Intro To Mythology Power Point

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Intro To Mythology Power Point

  1. 1. Warm Up Activity Please respond to this question in your journal: What do you know about myths and mythology?
  2. 2. Even in 2009 Mythology is all around us! Have you seen it?
  3. 3. Home and Garden According to Greek mythology, Hyacinthus was a youth who was loved, and accidentally killed by, Apollo. From his blood sprang the hyacinth that we see today. Crocus was changed by the gods into a white and yellow plant because he loved without being loved again. Narcissus , for reasons you will find out later, was transformed into a flower that still bears his name. For reasons you will learn later, Atlas was condemned by Zeus to support the world and the heavens on his shoulders. Ajax was a hero and a solider in the Trojan War who fought against the Greeks. Hence, the Ajax slogan “Tough on Grease.”
  4. 4. Town and City The rod of Asclepius is an ancient Greek symbol associated with astrology, and with healing the sick through medicine. Asclepius, the son of Apollo, was practitioner of medicine in ancient Greek mythology. The blind symbol of justice is said to be based off of Themis, the goddess of law and order.
  5. 5. TV and Advertisements In Greek mythology, Nike is the winged goddess of victory. The term odyssey , which means a long quest or adventurous voyage, comes from the travels of the famous Greek hero, Odysseus. Hermes , pictured here, was the messenger of the Gods. He was also considered the guardian of roads, commerce, invention, cunning and theft. As you will read later, King Midas wished that all he touched would turn to gold. Hence, the Midas slogan “Trust the Midas Touch”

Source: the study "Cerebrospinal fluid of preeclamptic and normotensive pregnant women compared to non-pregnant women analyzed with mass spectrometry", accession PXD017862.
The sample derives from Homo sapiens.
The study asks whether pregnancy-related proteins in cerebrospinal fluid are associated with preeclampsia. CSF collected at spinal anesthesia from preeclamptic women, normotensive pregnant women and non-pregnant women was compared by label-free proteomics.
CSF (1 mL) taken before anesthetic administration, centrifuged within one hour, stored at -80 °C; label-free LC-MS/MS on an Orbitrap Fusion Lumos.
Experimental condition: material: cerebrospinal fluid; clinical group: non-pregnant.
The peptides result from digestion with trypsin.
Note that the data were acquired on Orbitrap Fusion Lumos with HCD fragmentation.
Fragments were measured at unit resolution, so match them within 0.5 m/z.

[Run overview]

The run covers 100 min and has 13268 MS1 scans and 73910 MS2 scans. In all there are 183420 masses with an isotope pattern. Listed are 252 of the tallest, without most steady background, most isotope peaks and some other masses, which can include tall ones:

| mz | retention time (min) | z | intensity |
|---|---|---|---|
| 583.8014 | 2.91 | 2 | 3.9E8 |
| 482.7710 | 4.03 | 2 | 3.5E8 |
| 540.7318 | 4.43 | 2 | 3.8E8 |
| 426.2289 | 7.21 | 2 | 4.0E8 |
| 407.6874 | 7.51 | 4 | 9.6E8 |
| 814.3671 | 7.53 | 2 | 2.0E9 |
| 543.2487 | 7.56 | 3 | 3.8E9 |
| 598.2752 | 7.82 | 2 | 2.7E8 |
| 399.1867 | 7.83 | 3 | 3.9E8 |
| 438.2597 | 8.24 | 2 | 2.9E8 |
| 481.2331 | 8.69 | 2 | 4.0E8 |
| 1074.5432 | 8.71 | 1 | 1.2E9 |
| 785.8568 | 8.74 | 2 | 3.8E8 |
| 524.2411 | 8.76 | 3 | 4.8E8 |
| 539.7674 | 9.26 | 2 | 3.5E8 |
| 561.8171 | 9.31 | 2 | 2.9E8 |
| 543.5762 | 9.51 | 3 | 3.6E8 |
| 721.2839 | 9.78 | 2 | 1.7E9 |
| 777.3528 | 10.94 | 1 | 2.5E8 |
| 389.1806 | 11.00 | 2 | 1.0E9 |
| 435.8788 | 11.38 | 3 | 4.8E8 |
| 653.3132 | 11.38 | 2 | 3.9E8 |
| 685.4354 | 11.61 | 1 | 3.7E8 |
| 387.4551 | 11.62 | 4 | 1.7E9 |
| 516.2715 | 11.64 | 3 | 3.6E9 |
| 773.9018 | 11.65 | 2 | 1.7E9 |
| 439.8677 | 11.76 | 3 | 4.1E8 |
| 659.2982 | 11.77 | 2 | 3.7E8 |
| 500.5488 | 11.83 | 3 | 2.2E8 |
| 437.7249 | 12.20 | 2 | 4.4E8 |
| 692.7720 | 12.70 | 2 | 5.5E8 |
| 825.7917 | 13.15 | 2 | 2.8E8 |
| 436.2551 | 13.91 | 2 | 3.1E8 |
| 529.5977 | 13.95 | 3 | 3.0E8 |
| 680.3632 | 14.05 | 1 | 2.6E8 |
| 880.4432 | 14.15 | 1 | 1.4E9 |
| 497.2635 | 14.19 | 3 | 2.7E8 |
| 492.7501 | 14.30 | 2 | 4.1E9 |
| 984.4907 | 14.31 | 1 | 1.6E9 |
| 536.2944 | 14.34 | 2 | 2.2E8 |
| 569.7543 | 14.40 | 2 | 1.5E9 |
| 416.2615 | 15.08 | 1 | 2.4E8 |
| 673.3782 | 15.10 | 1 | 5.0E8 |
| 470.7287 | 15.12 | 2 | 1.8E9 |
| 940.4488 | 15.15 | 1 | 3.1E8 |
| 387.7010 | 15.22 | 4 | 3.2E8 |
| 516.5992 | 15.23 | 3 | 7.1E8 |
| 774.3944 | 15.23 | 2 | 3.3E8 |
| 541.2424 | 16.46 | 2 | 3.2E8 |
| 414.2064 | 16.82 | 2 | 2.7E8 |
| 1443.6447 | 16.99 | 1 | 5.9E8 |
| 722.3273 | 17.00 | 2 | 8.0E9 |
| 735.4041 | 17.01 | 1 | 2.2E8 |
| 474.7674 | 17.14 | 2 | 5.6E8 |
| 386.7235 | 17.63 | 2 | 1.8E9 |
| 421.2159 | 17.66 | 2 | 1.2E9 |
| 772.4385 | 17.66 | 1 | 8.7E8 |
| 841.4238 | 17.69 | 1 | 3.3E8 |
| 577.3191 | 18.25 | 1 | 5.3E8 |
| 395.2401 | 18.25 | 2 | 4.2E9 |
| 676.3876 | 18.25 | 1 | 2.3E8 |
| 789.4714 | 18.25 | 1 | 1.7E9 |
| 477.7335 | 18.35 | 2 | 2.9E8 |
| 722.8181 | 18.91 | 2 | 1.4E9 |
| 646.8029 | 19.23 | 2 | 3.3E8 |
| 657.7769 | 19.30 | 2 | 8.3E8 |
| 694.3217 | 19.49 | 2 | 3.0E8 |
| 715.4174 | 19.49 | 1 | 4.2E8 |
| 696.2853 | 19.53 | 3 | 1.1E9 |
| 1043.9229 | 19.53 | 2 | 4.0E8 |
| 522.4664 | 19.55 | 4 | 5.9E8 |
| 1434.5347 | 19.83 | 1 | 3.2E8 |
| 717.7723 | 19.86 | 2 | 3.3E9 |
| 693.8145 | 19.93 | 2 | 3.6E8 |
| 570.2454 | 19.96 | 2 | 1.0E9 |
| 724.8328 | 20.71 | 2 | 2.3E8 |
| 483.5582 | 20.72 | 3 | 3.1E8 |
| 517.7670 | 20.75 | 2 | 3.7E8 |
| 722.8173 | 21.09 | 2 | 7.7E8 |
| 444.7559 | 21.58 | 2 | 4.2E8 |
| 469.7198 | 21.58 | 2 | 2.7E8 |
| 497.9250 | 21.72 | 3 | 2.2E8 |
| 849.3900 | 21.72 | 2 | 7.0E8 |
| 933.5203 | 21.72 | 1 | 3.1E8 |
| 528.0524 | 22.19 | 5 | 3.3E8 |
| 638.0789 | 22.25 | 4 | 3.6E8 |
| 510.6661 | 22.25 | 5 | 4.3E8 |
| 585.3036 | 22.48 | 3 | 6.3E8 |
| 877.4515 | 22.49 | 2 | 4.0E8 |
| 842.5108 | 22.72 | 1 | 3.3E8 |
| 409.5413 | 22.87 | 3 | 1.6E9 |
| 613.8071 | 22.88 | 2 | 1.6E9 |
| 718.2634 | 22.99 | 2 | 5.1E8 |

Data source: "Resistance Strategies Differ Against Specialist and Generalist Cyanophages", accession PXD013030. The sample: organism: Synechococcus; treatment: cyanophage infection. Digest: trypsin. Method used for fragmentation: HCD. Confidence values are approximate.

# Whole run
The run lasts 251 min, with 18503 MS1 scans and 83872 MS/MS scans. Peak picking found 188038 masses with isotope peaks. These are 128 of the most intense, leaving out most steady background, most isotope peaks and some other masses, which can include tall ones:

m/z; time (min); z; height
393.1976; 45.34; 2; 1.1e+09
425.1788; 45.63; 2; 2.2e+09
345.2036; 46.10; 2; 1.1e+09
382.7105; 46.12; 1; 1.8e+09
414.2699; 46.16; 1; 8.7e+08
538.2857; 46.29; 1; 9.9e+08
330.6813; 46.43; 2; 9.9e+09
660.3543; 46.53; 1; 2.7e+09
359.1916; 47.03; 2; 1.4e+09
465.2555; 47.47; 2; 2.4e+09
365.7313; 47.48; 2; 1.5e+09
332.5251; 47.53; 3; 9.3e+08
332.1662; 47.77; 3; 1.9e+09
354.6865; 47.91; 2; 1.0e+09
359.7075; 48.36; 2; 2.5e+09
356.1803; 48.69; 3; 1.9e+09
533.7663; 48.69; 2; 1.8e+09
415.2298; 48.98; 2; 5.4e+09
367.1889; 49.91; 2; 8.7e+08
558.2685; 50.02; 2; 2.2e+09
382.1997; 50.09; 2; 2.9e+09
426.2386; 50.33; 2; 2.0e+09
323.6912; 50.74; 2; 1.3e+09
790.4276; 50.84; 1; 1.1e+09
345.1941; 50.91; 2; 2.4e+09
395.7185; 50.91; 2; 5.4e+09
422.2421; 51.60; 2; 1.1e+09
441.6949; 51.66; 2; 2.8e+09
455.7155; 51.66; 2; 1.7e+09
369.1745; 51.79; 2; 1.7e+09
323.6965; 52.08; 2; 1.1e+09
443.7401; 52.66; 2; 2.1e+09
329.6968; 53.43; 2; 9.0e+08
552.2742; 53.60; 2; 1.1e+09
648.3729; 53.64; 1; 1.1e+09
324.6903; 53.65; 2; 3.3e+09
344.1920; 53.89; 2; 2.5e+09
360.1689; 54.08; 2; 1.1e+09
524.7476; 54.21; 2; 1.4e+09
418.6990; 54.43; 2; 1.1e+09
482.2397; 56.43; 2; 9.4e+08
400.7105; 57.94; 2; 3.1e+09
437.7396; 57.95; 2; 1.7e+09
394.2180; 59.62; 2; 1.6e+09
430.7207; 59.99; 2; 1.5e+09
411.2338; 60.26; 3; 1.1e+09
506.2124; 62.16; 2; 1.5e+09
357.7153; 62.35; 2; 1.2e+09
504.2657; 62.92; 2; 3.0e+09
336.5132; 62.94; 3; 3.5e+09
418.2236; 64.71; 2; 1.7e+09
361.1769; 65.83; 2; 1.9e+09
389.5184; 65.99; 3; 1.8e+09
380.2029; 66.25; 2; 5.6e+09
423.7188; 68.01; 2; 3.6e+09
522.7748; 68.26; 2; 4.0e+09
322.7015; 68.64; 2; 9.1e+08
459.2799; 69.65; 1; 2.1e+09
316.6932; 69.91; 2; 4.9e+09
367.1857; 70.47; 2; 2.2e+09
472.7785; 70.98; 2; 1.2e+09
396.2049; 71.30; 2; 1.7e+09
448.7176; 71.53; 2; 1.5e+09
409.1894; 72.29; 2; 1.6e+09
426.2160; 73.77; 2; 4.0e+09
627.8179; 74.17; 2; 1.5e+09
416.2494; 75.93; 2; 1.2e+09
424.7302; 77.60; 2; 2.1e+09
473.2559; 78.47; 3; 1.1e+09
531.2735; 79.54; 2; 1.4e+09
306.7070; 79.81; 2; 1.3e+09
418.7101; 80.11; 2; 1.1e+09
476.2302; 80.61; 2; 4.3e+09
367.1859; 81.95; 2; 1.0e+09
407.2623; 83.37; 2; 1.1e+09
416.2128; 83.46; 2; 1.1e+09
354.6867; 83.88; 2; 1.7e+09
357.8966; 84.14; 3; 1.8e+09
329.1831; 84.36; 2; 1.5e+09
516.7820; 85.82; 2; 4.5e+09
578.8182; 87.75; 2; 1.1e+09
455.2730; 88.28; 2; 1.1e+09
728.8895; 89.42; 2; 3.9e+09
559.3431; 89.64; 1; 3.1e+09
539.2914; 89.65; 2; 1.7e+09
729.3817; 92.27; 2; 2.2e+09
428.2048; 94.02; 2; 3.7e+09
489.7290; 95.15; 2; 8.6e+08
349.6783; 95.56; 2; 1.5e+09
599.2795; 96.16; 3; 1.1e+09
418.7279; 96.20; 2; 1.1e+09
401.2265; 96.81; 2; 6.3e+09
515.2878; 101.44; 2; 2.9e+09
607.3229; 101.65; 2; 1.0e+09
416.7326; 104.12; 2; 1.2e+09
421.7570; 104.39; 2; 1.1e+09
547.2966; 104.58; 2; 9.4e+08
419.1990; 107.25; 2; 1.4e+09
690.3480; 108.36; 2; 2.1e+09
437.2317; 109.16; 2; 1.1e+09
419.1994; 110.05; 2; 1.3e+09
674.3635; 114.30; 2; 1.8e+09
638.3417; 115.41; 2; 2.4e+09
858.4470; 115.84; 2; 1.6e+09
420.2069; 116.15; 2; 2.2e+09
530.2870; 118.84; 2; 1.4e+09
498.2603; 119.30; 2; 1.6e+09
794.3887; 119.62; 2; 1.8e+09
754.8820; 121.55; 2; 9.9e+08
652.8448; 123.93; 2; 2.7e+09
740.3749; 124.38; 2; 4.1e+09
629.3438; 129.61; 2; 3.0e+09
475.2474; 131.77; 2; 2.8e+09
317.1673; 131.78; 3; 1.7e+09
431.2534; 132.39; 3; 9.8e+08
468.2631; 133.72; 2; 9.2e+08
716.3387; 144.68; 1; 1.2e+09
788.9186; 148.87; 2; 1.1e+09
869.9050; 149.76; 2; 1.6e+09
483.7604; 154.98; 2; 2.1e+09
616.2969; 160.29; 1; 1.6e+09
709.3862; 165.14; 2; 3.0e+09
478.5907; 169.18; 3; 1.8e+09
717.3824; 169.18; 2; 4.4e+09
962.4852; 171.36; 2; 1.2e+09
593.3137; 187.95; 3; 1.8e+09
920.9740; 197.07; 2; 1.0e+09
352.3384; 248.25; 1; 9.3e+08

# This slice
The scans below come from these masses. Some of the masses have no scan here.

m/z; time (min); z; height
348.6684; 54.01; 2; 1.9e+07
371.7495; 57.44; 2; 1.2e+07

6. 6. “ Human beings have always been mythmakers.” Karen Armstrong, author of A Short History of Myths
  7. 7. An Introduction to Greek Mythology <ul><li>What is Greek Mythology? </li></ul><ul><ul><ul><li>A collection of myths and legends that represent </li></ul></ul></ul><ul><ul><ul><li>the remains of the ancient Greek religion. </li></ul></ul></ul><ul><li>So, what are myths? </li></ul><ul><ul><ul><li>Myths are ancient stories that teach a moral </li></ul></ul></ul><ul><ul><ul><li>lesson and usually explain how something came </li></ul></ul></ul><ul><ul><ul><li>to be. </li></ul></ul></ul><ul><ul><ul><li>The characters in these stories represent </li></ul></ul></ul><ul><ul><ul><li>metaphors that the ancient Greeks used to </li></ul></ul></ul><ul><ul><ul><li>make sense of the world around them and of </li></ul></ul></ul><ul><ul><ul><li>life in general. </li></ul></ul></ul>
  8. 8. What do you want to look for when reading a myth? <ul><ul><ul><li>The Moral Lesson : What is this myth trying to teach us? </li></ul></ul></ul><ul><ul><ul><li>An Explanation : Does it explain how something came to be? If so, what? </li></ul></ul></ul><ul><ul><ul><li>Connections : How does this myth connect to other myths, modern day literature, or our daily lives? </li></ul></ul></ul>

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